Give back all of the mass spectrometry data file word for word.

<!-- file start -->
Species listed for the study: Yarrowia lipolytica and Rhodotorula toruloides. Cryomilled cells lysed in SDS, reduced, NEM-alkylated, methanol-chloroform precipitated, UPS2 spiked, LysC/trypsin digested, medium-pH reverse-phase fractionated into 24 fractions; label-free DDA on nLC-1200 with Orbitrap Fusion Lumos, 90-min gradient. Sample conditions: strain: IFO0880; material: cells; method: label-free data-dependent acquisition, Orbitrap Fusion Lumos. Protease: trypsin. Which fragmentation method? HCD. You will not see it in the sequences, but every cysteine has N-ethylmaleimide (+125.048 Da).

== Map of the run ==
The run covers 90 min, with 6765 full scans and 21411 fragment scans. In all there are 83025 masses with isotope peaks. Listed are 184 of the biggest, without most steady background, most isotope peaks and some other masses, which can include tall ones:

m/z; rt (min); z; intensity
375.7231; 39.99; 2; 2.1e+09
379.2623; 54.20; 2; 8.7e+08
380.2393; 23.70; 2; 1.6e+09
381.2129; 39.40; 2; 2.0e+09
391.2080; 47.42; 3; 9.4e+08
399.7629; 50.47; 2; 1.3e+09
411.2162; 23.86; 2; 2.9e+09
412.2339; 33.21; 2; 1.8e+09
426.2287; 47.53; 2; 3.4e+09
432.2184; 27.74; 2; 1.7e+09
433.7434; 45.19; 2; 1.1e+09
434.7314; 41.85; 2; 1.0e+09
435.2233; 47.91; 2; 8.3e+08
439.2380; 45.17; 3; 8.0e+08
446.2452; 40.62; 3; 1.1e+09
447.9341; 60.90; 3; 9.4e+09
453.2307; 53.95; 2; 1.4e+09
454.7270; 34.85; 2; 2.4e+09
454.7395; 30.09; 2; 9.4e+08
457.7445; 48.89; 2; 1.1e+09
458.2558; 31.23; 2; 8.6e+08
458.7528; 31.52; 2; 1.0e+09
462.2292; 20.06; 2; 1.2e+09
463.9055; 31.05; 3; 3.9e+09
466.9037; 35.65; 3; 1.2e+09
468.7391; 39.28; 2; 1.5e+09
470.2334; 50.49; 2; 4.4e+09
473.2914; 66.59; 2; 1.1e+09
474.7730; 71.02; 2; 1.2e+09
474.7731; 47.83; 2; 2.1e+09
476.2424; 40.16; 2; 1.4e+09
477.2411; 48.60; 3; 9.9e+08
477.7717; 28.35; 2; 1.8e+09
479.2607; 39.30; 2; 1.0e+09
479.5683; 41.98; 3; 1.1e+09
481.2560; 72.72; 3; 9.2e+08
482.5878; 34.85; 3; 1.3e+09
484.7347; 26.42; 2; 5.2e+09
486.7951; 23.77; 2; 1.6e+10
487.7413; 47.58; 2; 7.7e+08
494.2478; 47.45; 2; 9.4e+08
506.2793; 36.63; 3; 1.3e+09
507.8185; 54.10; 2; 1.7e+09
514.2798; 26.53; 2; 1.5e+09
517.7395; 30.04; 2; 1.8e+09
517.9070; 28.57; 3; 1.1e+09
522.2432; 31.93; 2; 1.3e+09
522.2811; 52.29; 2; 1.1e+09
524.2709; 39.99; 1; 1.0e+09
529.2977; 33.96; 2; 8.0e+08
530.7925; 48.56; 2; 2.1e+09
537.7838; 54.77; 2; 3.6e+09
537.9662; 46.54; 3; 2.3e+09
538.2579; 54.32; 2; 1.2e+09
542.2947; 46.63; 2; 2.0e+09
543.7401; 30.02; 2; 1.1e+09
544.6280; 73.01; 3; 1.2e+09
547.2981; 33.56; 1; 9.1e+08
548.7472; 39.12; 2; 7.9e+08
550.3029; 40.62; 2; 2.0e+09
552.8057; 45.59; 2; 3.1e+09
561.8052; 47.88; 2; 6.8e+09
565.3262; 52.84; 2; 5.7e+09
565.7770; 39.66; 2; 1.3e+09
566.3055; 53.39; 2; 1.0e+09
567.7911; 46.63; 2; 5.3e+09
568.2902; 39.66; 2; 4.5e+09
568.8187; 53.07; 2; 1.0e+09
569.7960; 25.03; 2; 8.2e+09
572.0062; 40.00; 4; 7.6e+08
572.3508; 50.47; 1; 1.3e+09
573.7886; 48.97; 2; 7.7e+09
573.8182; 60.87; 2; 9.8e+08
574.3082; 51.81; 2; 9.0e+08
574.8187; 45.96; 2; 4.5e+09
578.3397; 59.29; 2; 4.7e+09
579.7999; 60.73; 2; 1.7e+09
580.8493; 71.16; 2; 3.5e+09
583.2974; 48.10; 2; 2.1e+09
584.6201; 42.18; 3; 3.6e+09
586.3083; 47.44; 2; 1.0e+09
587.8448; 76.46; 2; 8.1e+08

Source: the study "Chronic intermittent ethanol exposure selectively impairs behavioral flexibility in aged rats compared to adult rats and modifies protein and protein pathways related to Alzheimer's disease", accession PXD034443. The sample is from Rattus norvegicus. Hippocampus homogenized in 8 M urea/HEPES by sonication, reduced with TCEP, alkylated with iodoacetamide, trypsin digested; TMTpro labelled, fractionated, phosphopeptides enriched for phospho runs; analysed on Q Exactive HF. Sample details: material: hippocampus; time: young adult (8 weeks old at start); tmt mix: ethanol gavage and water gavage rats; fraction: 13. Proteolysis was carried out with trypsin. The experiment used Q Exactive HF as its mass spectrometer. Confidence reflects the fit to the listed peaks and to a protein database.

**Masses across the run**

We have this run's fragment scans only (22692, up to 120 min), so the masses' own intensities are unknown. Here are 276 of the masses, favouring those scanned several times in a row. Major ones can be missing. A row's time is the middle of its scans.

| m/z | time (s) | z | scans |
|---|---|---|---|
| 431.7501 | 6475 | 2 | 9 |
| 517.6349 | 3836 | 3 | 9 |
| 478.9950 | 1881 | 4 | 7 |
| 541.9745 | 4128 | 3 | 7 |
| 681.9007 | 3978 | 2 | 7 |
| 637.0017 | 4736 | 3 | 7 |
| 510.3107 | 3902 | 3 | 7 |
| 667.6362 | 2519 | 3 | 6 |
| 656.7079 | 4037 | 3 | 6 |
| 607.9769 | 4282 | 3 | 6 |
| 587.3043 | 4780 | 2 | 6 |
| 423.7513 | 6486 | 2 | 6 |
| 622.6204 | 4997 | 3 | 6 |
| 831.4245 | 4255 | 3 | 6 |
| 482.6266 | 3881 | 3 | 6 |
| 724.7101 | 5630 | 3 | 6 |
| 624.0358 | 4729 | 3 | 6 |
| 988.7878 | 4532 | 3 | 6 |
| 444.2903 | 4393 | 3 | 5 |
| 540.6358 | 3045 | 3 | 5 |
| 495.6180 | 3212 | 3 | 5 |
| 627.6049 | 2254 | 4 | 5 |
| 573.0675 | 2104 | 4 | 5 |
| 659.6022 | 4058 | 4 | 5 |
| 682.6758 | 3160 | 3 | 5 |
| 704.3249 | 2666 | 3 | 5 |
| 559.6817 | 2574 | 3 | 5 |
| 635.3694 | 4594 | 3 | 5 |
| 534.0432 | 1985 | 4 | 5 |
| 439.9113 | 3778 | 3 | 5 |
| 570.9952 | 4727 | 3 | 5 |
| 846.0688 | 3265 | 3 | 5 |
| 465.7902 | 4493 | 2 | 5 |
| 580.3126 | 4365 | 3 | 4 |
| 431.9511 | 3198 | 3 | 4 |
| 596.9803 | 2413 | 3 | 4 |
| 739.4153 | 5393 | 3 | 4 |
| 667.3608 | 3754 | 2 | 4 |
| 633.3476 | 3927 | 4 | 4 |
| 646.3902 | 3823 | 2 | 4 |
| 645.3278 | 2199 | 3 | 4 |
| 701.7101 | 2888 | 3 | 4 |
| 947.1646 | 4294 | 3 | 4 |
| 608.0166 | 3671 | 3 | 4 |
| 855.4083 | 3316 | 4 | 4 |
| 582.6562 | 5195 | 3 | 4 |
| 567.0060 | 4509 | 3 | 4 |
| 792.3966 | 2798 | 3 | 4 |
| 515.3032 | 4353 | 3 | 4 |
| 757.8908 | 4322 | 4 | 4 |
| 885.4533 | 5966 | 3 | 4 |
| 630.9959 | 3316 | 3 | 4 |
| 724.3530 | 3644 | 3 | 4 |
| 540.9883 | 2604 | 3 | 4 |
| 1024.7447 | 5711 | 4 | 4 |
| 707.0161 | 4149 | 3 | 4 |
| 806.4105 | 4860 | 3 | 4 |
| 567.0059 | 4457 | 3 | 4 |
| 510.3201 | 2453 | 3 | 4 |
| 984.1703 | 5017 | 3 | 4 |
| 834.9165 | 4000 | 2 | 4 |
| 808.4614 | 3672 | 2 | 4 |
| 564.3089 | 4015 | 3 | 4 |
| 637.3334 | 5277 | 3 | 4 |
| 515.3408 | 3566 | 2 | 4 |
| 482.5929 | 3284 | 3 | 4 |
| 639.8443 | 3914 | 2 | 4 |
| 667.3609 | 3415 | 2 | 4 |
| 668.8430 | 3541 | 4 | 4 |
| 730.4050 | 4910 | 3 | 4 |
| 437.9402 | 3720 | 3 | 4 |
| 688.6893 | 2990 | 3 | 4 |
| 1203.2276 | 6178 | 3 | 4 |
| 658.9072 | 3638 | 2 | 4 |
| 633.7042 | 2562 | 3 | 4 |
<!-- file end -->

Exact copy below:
Species listed for the study: Yarrowia lipolytica and Rhodotorula toruloides. Cryomilled cells lysed in SDS, reduced, NEM-alkylated, methanol-chloroform precipitated, UPS2 spiked, LysC/trypsin digested, medium-pH reverse-phase fractionated into 24 fractions; label-free DDA on nLC-1200 with Orbitrap Fusion Lumos, 90-min gradient. Sample conditions: strain: IFO0880; material: cells; method: label-free data-dependent acquisition, Orbitrap Fusion Lumos. Protease: trypsin. Which fragmentation method? HCD. You will not see it in the sequences, but every cysteine has N-ethylmaleimide (+125.048 Da).

== Map of the run ==
The run covers 90 min, with 6765 full scans and 21411 fragment scans. In all there are 83025 masses with isotope peaks. Listed are 184 of the biggest, without most steady background, most isotope peaks and some other masses, which can include tall ones:

m/z; rt (min); z; intensity
375.7231; 39.99; 2; 2.1e+09
379.2623; 54.20; 2; 8.7e+08
380.2393; 23.70; 2; 1.6e+09
381.2129; 39.40; 2; 2.0e+09
391.2080; 47.42; 3; 9.4e+08
399.7629; 50.47; 2; 1.3e+09
411.2162; 23.86; 2; 2.9e+09
412.2339; 33.21; 2; 1.8e+09
426.2287; 47.53; 2; 3.4e+09
432.2184; 27.74; 2; 1.7e+09
433.7434; 45.19; 2; 1.1e+09
434.7314; 41.85; 2; 1.0e+09
435.2233; 47.91; 2; 8.3e+08
439.2380; 45.17; 3; 8.0e+08
446.2452; 40.62; 3; 1.1e+09
447.9341; 60.90; 3; 9.4e+09
453.2307; 53.95; 2; 1.4e+09
454.7270; 34.85; 2; 2.4e+09
454.7395; 30.09; 2; 9.4e+08
457.7445; 48.89; 2; 1.1e+09
458.2558; 31.23; 2; 8.6e+08
458.7528; 31.52; 2; 1.0e+09
462.2292; 20.06; 2; 1.2e+09
463.9055; 31.05; 3; 3.9e+09
466.9037; 35.65; 3; 1.2e+09
468.7391; 39.28; 2; 1.5e+09
470.2334; 50.49; 2; 4.4e+09
473.2914; 66.59; 2; 1.1e+09
474.7730; 71.02; 2; 1.2e+09
474.7731; 47.83; 2; 2.1e+09
476.2424; 40.16; 2; 1.4e+09
477.2411; 48.60; 3; 9.9e+08
477.7717; 28.35; 2; 1.8e+09
479.2607; 39.30; 2; 1.0e+09
479.5683; 41.98; 3; 1.1e+09
481.2560; 72.72; 3; 9.2e+08
482.5878; 34.85; 3; 1.3e+09
484.7347; 26.42; 2; 5.2e+09
486.7951; 23.77; 2; 1.6e+10
487.7413; 47.58; 2; 7.7e+08
494.2478; 47.45; 2; 9.4e+08
506.2793; 36.63; 3; 1.3e+09
507.8185; 54.10; 2; 1.7e+09
514.2798; 26.53; 2; 1.5e+09
517.7395; 30.04; 2; 1.8e+09
517.9070; 28.57; 3; 1.1e+09
522.2432; 31.93; 2; 1.3e+09
522.2811; 52.29; 2; 1.1e+09
524.2709; 39.99; 1; 1.0e+09
529.2977; 33.96; 2; 8.0e+08
530.7925; 48.56; 2; 2.1e+09
537.7838; 54.77; 2; 3.6e+09
537.9662; 46.54; 3; 2.3e+09
538.2579; 54.32; 2; 1.2e+09
542.2947; 46.63; 2; 2.0e+09
543.7401; 30.02; 2; 1.1e+09
544.6280; 73.01; 3; 1.2e+09
547.2981; 33.56; 1; 9.1e+08
548.7472; 39.12; 2; 7.9e+08
550.3029; 40.62; 2; 2.0e+09
552.8057; 45.59; 2; 3.1e+09
561.8052; 47.88; 2; 6.8e+09
565.3262; 52.84; 2; 5.7e+09
565.7770; 39.66; 2; 1.3e+09
566.3055; 53.39; 2; 1.0e+09
567.7911; 46.63; 2; 5.3e+09
568.2902; 39.66; 2; 4.5e+09
568.8187; 53.07; 2; 1.0e+09
569.7960; 25.03; 2; 8.2e+09
572.0062; 40.00; 4; 7.6e+08
572.3508; 50.47; 1; 1.3e+09
573.7886; 48.97; 2; 7.7e+09
573.8182; 60.87; 2; 9.8e+08
574.3082; 51.81; 2; 9.0e+08
574.8187; 45.96; 2; 4.5e+09
578.3397; 59.29; 2; 4.7e+09
579.7999; 60.73; 2; 1.7e+09
580.8493; 71.16; 2; 3.5e+09
583.2974; 48.10; 2; 2.1e+09
584.6201; 42.18; 3; 3.6e+09
586.3083; 47.44; 2; 1.0e+09
587.8448; 76.46; 2; 8.1e+08

Source: the study "Chronic intermittent ethanol exposure selectively impairs behavioral flexibility in aged rats compared to adult rats and modifies protein and protein pathways related to Alzheimer's disease", accession PXD034443. The sample is from Rattus norvegicus. Hippocampus homogenized in 8 M urea/HEPES by sonication, reduced with TCEP, alkylated with iodoacetamide, trypsin digested; TMTpro labelled, fractionated, phosphopeptides enriched for phospho runs; analysed on Q Exactive HF. Sample details: material: hippocampus; time: young adult (8 weeks old at start); tmt mix: ethanol gavage and water gavage rats; fraction: 13. Proteolysis was carried out with trypsin. The experiment used Q Exactive HF as its mass spectrometer. Confidence reflects the fit to the listed peaks and to a protein database.

**Masses across the run**

We have this run's fragment scans only (22692, up to 120 min), so the masses' own intensities are unknown. Here are 276 of the masses, favouring those scanned several times in a row. Major ones can be missing. A row's time is the middle of its scans.

| m/z | time (s) | z | scans |
|---|---|---|---|
| 431.7501 | 6475 | 2 | 9 |
| 517.6349 | 3836 | 3 | 9 |
| 478.9950 | 1881 | 4 | 7 |
| 541.9745 | 4128 | 3 | 7 |
| 681.9007 | 3978 | 2 | 7 |
| 637.0017 | 4736 | 3 | 7 |
| 510.3107 | 3902 | 3 | 7 |
| 667.6362 | 2519 | 3 | 6 |
| 656.7079 | 4037 | 3 | 6 |
| 607.9769 | 4282 | 3 | 6 |
| 587.3043 | 4780 | 2 | 6 |
| 423.7513 | 6486 | 2 | 6 |
| 622.6204 | 4997 | 3 | 6 |
| 831.4245 | 4255 | 3 | 6 |
| 482.6266 | 3881 | 3 | 6 |
| 724.7101 | 5630 | 3 | 6 |
| 624.0358 | 4729 | 3 | 6 |
| 988.7878 | 4532 | 3 | 6 |
| 444.2903 | 4393 | 3 | 5 |
| 540.6358 | 3045 | 3 | 5 |
| 495.6180 | 3212 | 3 | 5 |
| 627.6049 | 2254 | 4 | 5 |
| 573.0675 | 2104 | 4 | 5 |
| 659.6022 | 4058 | 4 | 5 |
| 682.6758 | 3160 | 3 | 5 |
| 704.3249 | 2666 | 3 | 5 |
| 559.6817 | 2574 | 3 | 5 |
| 635.3694 | 4594 | 3 | 5 |
| 534.0432 | 1985 | 4 | 5 |
| 439.9113 | 3778 | 3 | 5 |
| 570.9952 | 4727 | 3 | 5 |
| 846.0688 | 3265 | 3 | 5 |
| 465.7902 | 4493 | 2 | 5 |
| 580.3126 | 4365 | 3 | 4 |
| 431.9511 | 3198 | 3 | 4 |
| 596.9803 | 2413 | 3 | 4 |
| 739.4153 | 5393 | 3 | 4 |
| 667.3608 | 3754 | 2 | 4 |
| 633.3476 | 3927 | 4 | 4 |
| 646.3902 | 3823 | 2 | 4 |
| 645.3278 | 2199 | 3 | 4 |
| 701.7101 | 2888 | 3 | 4 |
| 947.1646 | 4294 | 3 | 4 |
| 608.0166 | 3671 | 3 | 4 |
| 855.4083 | 3316 | 4 | 4 |
| 582.6562 | 5195 | 3 | 4 |
| 567.0060 | 4509 | 3 | 4 |
| 792.3966 | 2798 | 3 | 4 |
| 515.3032 | 4353 | 3 | 4 |
| 757.8908 | 4322 | 4 | 4 |
| 885.4533 | 5966 | 3 | 4 |
| 630.9959 | 3316 | 3 | 4 |
| 724.3530 | 3644 | 3 | 4 |
| 540.9883 | 2604 | 3 | 4 |
| 1024.7447 | 5711 | 4 | 4 |
| 707.0161 | 4149 | 3 | 4 |
| 806.4105 | 4860 | 3 | 4 |
| 567.0059 | 4457 | 3 | 4 |
| 510.3201 | 2453 | 3 | 4 |
| 984.1703 | 5017 | 3 | 4 |
| 834.9165 | 4000 | 2 | 4 |
| 808.4614 | 3672 | 2 | 4 |
| 564.3089 | 4015 | 3 | 4 |
| 637.3334 | 5277 | 3 | 4 |
| 515.3408 | 3566 | 2 | 4 |
| 482.5929 | 3284 | 3 | 4 |
| 639.8443 | 3914 | 2 | 4 |
| 667.3609 | 3415 | 2 | 4 |
| 668.8430 | 3541 | 4 | 4 |
| 730.4050 | 4910 | 3 | 4 |
| 437.9402 | 3720 | 3 | 4 |
| 688.6893 | 2990 | 3 | 4 |
| 1203.2276 | 6178 | 3 | 4 |
| 658.9072 | 3638 | 2 | 4 |
| 633.7042 | 2562 | 3 | 4 |